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The Deacon

By Deacon Keith A. Fournier
Catholic Online

“Christ, if he is truly accepted, is inseparable from the Church, which is his Mystical Body. There is no Christ without the Incarnation; there is no Christ without the Church. The Incarnation of the Son of God in a human body is prolonged, in accordance with His will, in the community of human beings that he constituted, guaranteeing his constant presence among them: "And remember, I am with you always, to the end of the age." (Mt 28:20). Pope John Paul II, Memory and Identity.)


It is a privilege to serve Saint Benedict Parish as your Deacon and an honor to serve at the side of your pastor, my friend, Father James Kauffmann. As we serve the Lord and His holy Church together, we witness to the fullness of truth that is the Catholic Faith. With my arrival, we are now committed to building a model of Priest/ Deacon partnership within a dynamically orthodox Catholic parish that is committed to the New Evangelization. I have been warmly welcomed in the first two weeks. However, I know that many in the parish have never experienced the service of a Deacon. That is why I have written this article. It considers the history of the Deacon, the teachings of the Magisterium that have given it direction, the service of a Deacon and the role of the Deacon at the Liturgy.

The Deacon in History:

The order of Deacon has a long history in the Christian tradition. During the Church's first five centuries, this ministry flourished everywhere. But for various reasons, the order declined in the West as a distinct rank of clerical service, and eventually disappeared. It was relegated to a "transitional" order conferred upon candidates on their way to ordination to the order of priest. Given that history in the West, we now distinguish between “transitional” and "permanent" deacons. However, this distinction does not create two ranks of deacons, but rather clarifies that the "transitional" deacon is on his way to priestly ordination. In the Eastern Church the diaconate has remained a distinct rank of clergy and a part of the experience of the faithful from the time of the Apostles.

There are three orders of Clergy: Bishop, Priest and Deacon. The Council of Trent (1545-63) called for the restoration of a permanent order of Deacons. However, it was not until the Second Vatican Council, four centuries later, that this direction was implemented. The Fathers of the Second Vatican Council stated their purpose for reinstituting the Diaconate as threefold: to enhance the Church, to strengthen with sacred orders those men already engaged in diaconal functions, and to provide assistance to areas suffering clerical shortages. Included among those who called for the restoration of the Diaconate at the Council were survivors of "The Deacons Circle", priests who suffered at the dreadful Dachau death camp during World War II. They prayed intensely for the Church, offering their suffering. They believed that the Holy Spirit was calling for a re-institution of a permanent order of deacons. Those who survived presented this discernment to the Holy Father and the leaders of the Second Vatican Council.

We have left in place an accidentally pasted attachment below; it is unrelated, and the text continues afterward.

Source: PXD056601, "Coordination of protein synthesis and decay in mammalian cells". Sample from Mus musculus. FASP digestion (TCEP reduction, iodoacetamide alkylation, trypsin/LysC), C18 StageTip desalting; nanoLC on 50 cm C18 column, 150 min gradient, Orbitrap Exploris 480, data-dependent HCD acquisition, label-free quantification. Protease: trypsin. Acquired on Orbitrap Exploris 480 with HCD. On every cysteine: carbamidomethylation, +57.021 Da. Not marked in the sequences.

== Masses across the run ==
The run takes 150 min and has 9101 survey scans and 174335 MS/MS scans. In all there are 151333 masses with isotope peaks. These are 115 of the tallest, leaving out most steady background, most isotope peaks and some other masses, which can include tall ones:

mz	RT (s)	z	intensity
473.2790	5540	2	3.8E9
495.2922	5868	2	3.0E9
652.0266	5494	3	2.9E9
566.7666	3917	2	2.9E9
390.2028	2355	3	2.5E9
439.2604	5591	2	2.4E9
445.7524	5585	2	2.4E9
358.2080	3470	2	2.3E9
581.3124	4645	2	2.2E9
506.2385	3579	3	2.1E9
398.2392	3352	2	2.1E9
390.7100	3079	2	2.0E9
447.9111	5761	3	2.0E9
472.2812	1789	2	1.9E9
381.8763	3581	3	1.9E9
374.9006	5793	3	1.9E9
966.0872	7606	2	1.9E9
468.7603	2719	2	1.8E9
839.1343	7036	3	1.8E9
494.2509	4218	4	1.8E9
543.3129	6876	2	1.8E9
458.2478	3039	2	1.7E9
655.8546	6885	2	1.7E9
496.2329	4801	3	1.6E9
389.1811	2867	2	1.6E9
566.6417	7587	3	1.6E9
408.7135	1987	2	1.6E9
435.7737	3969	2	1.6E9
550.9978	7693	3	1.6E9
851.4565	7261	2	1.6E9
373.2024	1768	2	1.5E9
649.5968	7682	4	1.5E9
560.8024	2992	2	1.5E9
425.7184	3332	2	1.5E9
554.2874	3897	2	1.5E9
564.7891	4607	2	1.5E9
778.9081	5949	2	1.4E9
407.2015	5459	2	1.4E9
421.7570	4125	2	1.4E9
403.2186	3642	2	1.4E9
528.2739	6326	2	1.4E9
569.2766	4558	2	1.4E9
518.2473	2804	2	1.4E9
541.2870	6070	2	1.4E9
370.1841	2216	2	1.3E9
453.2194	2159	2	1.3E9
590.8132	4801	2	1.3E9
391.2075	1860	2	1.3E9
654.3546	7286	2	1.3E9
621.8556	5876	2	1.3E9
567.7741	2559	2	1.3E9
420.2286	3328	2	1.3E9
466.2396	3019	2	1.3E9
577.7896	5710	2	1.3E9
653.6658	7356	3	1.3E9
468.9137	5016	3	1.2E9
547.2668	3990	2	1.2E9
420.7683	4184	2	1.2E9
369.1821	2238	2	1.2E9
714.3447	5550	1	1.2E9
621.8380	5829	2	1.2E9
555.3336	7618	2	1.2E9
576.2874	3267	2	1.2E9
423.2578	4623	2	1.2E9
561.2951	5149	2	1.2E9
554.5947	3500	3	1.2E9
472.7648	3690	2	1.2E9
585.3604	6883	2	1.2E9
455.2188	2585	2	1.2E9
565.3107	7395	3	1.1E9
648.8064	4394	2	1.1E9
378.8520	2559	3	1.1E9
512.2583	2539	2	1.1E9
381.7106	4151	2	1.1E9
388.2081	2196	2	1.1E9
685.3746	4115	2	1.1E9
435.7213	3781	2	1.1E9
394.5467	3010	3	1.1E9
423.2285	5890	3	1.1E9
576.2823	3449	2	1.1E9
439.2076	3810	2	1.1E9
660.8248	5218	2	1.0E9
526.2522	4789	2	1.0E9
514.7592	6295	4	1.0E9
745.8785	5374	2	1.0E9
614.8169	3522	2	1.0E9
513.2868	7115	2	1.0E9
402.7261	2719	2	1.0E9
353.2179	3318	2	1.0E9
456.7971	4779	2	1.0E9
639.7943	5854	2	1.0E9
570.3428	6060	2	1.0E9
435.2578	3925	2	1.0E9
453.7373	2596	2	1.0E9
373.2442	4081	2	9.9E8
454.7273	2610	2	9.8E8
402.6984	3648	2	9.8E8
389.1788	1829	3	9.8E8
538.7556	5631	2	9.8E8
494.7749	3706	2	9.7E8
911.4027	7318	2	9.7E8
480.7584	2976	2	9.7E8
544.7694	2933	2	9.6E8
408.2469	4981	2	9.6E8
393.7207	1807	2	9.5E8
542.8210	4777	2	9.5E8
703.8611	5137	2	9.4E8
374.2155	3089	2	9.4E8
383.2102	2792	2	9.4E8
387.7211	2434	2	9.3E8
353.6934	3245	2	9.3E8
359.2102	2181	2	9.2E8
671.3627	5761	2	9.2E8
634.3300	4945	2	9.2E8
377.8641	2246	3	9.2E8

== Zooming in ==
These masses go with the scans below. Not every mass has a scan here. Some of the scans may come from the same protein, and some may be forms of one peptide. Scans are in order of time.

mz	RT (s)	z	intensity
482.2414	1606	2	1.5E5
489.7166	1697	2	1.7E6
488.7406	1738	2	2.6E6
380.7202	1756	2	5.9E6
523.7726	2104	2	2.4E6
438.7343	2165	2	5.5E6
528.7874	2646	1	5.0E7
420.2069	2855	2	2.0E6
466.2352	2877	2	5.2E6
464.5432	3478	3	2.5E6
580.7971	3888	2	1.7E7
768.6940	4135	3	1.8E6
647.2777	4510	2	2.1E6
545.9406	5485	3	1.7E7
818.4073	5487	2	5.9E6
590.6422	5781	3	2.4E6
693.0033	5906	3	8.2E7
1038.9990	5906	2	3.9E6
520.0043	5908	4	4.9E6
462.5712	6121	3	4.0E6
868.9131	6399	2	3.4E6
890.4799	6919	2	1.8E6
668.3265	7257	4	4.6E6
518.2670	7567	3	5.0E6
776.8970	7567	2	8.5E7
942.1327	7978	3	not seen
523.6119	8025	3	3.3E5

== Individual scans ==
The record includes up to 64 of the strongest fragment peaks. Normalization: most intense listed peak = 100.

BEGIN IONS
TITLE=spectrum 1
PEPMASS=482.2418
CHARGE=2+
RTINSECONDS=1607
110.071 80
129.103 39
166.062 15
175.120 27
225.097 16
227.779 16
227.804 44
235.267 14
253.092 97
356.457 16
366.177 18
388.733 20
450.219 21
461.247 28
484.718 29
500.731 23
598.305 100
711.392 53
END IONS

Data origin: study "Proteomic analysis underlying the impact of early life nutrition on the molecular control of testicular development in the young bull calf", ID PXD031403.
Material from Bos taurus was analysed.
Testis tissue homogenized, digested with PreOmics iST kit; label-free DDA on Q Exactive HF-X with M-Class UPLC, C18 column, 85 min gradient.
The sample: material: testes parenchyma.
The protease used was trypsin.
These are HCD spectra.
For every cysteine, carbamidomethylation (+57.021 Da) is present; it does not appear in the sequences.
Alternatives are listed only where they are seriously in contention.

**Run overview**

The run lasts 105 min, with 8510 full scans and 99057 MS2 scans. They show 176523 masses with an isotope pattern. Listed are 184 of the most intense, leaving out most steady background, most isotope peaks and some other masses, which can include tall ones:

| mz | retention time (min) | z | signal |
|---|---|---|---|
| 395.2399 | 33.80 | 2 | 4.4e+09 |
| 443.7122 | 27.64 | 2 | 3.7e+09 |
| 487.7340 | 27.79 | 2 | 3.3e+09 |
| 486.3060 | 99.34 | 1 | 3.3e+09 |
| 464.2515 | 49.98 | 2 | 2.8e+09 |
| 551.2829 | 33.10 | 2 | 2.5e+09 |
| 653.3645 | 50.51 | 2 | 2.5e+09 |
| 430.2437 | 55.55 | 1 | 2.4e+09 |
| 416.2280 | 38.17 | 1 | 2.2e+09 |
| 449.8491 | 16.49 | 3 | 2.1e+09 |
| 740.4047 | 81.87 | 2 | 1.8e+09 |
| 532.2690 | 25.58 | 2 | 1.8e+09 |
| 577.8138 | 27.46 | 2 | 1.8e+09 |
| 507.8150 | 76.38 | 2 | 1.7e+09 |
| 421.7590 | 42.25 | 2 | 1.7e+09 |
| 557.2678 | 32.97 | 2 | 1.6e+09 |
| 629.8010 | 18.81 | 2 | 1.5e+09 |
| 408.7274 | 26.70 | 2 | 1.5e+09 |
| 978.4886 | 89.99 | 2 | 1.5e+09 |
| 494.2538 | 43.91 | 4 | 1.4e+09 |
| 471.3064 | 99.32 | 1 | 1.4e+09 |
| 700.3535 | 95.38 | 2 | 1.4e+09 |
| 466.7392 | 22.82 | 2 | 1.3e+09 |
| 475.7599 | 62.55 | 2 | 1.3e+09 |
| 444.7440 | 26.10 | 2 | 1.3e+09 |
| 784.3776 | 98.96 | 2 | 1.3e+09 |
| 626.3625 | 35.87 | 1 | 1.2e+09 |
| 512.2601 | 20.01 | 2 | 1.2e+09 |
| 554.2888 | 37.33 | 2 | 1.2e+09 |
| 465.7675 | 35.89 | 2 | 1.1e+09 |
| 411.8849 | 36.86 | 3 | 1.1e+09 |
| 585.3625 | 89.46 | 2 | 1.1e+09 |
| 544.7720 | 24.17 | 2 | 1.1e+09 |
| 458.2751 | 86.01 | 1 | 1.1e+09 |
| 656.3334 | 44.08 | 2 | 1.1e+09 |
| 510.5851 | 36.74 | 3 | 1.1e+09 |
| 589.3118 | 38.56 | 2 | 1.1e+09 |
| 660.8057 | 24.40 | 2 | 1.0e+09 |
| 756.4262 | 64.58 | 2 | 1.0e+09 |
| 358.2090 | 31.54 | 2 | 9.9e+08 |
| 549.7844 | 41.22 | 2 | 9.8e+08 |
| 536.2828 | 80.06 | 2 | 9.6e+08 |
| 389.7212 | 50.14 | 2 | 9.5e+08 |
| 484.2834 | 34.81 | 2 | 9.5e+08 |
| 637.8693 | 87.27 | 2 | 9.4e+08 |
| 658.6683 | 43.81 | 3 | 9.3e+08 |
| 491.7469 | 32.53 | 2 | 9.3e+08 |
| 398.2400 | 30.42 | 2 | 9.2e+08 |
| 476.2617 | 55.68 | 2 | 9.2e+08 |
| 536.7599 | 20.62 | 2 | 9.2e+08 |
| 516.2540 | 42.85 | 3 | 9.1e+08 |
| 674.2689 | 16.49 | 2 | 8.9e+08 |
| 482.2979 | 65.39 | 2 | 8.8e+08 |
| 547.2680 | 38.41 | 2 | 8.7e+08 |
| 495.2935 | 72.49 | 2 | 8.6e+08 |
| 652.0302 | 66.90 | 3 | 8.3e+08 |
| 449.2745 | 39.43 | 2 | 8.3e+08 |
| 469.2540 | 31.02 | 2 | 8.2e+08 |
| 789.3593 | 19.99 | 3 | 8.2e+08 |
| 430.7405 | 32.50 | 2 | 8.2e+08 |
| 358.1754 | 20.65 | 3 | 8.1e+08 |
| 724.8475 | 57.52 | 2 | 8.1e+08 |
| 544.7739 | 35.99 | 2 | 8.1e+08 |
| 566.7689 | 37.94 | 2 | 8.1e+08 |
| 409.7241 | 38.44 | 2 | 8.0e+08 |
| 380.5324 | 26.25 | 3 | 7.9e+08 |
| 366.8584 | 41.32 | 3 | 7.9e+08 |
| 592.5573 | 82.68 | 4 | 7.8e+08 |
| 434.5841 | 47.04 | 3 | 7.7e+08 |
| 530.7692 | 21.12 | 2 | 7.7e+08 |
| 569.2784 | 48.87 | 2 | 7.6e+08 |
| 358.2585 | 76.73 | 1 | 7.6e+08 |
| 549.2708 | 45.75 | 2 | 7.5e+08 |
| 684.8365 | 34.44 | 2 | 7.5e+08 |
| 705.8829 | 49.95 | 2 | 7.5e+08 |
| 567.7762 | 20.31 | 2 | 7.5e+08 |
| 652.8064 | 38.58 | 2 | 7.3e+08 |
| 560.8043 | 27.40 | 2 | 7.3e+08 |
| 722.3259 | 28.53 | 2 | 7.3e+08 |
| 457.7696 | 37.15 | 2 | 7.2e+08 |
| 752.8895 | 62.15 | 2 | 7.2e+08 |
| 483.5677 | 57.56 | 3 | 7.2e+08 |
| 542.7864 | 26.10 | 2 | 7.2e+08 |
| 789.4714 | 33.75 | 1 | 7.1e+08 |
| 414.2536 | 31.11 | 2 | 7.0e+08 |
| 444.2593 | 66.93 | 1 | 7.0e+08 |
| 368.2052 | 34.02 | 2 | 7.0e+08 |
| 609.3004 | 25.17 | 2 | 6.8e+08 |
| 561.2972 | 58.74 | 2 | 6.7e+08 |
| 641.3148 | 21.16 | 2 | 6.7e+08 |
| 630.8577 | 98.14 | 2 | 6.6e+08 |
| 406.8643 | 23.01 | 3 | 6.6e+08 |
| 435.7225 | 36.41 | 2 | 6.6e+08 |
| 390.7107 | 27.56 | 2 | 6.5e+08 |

On 18 June 1967, Pope Paul VI implemented the Council's decision to re-institute a permanent diaconate for the universal Church with the apostolic letter Sacrum Diaconatus Ordinem. He also established revised norms for the ordination of all clergy, including deacons, priests and bishops. These norms passed into the Code of Canon Law. In October 1968, the Holy See approved the organization of the Diaconate as a permanent rank of orders in America.

Magisterial Instruction

In 1998, the Vatican released two important documents, "The Basic Norms for the Formation of Permanent Deacons" and "The Directory for the Ministry and Life of Permanent Deacons," to guide deacons in their service. These two documents have given direction to the restored Diaconate in the West. They were intentionally released on the Feast of the Chair of Peter, February 22, 1998. This feast has been used since the first century to emphasize the importance of clerical service and to honor all of the Church's clergy. It was a fitting occasion to issue these directions concerning the formation and the work of permanent deacons, who, as members of the clergy, participate with Bishops and priests in service to the Church. These documents were ordered and approved by the Servant of God, John Paul II.

The “Directory for the Ministry and Life of Permanent Deacons” refers to the deacon as "a sacred minister and member of the hierarchy." The Deacon is ordained to the first rank of Holy Orders. Upon the conferral of the Sacrament he becomes a cleric, no longer a layman. In June of 2003, the United States Conference of Catholic Bishops approved a “National Directory for the Life and Ministry of Permanent ...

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